“We are masters of the unsaid words, but slaves of those we let slip out”
These words spoken by Winston Churchill have been in effect from the moment he let them slip out of his mouth, and on May 23, 2019, a debate between Roger Ver and Tone Vays heated the community after Roger Ver pledged to donate 10000 USD to charity in the event that a 5 dollar transaction with a 1 cent fee sent to him by Tone Vays was confirmed that day.
This curious promise by Roger Ver sought intended to prove that Bitcoin Cash was more appropriate than Bitcoin to perform micro-transactions because the fees are lower and the confirmation times are faster.
For his part, Tone Vays explained that BCH had these characteristics because only a few people use the network. He also clarified that people can adjust the fees according to the priority the user wants miners to confirm their transaction.
Also, from his point of view, a bigger block size discourages the inclusion of nodes, which in turn leads to a higher level of centralization. Vays commented that once Lightning Network was fully operational, the confirmation time and cost of fees would be considerably reduced, an argument that Ver rebutted explaining that setting up a LN wallet was very complex and did not give the person full ownership of their private keys.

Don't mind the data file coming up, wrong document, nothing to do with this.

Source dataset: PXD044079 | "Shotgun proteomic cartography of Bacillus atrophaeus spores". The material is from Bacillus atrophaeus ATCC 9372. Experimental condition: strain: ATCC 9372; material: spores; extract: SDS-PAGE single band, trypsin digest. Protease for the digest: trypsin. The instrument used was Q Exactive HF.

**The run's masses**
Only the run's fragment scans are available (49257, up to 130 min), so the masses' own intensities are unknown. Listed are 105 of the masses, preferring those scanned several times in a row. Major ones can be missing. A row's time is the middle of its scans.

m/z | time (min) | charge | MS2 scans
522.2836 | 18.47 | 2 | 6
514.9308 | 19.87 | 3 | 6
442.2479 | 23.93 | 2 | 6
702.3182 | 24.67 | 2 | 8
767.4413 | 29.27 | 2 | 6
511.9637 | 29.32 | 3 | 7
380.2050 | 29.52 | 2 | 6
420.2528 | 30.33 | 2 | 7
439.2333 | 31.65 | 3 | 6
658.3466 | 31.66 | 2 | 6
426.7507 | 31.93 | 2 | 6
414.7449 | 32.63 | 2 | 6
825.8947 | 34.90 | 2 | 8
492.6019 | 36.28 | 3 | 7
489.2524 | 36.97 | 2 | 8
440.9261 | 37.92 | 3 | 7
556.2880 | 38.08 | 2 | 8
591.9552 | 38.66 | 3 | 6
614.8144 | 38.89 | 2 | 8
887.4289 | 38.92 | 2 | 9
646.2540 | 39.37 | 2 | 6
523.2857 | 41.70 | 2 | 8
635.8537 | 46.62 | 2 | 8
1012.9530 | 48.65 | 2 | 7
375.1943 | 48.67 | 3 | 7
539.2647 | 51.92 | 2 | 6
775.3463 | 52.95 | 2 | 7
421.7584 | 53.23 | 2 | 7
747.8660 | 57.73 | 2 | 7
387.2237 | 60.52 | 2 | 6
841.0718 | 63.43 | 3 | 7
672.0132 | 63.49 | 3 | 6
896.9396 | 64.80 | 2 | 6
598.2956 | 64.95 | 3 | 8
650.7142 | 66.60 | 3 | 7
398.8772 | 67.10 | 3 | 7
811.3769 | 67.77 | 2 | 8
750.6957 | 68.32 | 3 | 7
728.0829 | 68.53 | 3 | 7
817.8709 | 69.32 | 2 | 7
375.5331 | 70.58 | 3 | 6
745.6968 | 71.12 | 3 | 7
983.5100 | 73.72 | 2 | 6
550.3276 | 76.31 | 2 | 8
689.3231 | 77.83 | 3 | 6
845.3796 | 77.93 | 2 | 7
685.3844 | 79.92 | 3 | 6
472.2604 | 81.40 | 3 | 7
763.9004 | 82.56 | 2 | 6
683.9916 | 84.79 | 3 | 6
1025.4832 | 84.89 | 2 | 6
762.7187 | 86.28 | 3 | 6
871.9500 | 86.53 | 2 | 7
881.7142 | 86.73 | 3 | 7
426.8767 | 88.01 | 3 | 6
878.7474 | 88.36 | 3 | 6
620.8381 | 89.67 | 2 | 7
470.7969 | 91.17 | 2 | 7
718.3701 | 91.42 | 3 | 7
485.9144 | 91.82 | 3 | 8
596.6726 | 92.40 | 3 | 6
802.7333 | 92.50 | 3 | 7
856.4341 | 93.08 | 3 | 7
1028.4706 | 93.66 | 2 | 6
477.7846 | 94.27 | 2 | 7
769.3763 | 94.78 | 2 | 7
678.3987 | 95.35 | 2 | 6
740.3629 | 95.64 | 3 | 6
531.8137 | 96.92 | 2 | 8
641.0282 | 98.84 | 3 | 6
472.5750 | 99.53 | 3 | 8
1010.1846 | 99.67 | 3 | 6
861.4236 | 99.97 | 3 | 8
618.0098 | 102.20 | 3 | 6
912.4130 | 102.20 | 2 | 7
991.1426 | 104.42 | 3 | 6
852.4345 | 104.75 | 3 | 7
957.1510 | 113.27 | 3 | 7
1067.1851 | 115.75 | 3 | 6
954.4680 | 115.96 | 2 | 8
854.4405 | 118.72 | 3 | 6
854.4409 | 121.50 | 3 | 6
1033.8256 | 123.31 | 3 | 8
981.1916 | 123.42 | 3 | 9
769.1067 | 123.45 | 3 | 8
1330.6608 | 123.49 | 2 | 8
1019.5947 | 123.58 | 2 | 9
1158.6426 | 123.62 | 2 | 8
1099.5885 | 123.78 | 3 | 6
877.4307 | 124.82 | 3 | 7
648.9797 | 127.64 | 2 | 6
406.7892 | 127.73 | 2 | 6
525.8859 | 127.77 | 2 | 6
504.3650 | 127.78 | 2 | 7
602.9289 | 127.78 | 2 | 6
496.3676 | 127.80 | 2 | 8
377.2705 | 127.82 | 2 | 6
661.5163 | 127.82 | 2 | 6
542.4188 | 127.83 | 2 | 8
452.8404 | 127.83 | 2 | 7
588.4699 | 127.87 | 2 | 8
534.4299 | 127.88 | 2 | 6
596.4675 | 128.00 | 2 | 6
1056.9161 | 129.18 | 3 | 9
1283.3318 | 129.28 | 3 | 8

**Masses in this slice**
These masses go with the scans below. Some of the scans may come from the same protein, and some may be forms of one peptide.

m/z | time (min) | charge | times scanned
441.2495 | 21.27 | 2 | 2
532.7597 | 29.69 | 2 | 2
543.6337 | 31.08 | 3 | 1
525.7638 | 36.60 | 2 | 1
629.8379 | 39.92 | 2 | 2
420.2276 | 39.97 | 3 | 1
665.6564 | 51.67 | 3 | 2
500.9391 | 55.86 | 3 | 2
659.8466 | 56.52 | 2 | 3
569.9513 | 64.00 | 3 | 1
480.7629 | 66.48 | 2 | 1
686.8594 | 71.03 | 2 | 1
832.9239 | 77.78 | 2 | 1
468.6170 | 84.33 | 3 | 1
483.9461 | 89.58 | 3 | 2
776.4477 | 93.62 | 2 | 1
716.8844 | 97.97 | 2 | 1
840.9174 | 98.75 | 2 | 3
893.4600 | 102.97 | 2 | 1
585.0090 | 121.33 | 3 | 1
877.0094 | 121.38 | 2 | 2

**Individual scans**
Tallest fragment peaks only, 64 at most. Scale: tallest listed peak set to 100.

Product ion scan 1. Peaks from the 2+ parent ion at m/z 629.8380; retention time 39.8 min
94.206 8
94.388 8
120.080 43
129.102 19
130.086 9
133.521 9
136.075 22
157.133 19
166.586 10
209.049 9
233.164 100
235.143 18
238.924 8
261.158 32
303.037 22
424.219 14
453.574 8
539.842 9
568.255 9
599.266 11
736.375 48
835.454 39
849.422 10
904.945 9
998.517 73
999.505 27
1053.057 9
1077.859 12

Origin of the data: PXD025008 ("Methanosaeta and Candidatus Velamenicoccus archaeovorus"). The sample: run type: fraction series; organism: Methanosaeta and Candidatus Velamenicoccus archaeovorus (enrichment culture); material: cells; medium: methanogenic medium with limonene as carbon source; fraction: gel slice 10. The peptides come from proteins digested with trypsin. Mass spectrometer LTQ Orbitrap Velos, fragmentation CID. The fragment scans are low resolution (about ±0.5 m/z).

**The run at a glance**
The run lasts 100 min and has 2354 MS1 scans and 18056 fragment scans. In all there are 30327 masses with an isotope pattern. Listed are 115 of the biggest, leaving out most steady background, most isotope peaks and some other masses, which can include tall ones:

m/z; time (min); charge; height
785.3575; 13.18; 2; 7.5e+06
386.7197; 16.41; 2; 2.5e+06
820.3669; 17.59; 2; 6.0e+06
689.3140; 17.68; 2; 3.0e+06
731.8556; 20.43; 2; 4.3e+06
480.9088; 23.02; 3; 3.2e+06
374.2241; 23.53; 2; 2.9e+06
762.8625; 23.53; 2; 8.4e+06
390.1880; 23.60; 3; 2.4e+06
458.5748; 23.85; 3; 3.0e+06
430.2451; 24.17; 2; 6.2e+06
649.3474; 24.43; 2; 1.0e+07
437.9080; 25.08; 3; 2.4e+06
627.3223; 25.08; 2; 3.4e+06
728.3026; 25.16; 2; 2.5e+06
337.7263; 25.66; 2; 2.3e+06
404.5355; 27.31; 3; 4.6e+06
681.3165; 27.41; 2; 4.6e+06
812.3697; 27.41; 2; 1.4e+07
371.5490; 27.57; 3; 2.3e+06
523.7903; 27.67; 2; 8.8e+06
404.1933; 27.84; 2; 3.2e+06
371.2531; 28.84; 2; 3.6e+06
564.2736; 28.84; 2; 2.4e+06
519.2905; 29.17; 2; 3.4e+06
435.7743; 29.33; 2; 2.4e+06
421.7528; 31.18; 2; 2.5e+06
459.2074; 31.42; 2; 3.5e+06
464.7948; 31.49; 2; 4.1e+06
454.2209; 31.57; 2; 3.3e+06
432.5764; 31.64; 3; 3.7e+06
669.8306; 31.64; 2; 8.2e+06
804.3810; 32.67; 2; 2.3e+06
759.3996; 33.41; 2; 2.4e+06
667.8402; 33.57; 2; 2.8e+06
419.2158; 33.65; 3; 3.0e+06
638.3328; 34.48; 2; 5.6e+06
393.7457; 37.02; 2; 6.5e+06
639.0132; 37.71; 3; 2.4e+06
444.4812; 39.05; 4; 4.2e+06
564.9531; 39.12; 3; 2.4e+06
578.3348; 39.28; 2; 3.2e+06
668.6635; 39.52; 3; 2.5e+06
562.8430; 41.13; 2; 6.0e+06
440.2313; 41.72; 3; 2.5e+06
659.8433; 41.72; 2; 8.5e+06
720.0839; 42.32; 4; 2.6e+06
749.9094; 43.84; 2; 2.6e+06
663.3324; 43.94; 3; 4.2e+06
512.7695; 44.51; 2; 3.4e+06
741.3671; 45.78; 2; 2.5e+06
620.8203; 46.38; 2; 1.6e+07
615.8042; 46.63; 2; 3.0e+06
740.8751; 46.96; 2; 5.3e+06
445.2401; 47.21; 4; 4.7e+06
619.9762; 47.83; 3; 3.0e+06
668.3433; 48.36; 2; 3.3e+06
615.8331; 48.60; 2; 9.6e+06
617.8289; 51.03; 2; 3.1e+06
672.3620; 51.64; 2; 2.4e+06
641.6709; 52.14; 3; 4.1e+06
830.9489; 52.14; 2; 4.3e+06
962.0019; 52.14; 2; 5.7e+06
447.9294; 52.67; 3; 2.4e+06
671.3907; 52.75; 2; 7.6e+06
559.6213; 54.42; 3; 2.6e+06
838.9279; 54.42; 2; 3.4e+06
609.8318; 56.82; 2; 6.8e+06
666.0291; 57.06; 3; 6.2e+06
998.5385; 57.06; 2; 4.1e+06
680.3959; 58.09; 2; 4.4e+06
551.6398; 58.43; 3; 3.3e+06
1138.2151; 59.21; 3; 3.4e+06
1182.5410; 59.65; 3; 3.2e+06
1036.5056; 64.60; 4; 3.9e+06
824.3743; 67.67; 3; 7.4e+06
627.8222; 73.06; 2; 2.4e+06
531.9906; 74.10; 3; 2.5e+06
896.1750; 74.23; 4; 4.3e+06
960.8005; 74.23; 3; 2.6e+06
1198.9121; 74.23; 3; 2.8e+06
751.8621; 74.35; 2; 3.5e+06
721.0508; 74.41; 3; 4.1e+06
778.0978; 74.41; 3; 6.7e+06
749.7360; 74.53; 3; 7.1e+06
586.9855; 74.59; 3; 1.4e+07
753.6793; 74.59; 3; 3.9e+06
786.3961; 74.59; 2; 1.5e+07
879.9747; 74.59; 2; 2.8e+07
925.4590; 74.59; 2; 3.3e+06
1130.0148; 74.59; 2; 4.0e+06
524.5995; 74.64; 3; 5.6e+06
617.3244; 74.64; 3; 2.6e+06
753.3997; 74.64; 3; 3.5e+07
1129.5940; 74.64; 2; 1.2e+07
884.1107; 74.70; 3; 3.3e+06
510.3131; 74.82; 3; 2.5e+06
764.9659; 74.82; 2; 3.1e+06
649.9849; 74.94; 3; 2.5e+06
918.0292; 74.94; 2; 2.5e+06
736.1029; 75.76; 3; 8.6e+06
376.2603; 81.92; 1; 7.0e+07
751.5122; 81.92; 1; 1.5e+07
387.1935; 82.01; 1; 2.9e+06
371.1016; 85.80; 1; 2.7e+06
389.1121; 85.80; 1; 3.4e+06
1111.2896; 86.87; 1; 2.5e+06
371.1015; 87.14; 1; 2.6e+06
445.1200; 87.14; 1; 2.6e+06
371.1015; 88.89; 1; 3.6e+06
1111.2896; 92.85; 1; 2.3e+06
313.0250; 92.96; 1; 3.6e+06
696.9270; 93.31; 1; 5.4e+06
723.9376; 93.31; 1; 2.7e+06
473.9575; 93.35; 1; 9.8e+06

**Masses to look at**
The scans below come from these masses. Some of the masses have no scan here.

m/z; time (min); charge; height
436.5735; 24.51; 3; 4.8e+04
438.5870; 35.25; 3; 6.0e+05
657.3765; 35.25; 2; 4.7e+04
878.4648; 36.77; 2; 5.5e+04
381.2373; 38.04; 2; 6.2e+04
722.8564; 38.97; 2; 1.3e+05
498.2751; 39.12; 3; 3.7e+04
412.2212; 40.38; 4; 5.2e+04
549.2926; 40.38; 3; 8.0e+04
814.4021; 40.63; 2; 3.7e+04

A few minutes later, however, Tone Vays and Roger Ver agreed that the time of confirmation, and therefore the time of fulfillment of the contract was 1 day.
Tone Vays: – Don’t I have a day to get the 10000 dollars?
Roger Ver: – You do
The power of words is important, and even more so when stipulating a contract or a bet. Roger Ver (and much of the BCH community) argue that Vays lost the bet because SlushPool (the pool mined the block with the Vays transaction) prioritized this transaction, however at no time did Roger Ver stipulate that this was illegal, so it was not against the rules.
Likewise, it does not matter whether Bitcoin is worse as cash than BCH, what matters, for the purposes of the bet, was that Ver lost on its own terms, and now it seems to be refusing to pay.
Perhaps now it is easy to understand why a similar bet between Jimmy Song and Joe Lubin on Ethereum’s success as a DApps development platform took 1 year to materialize.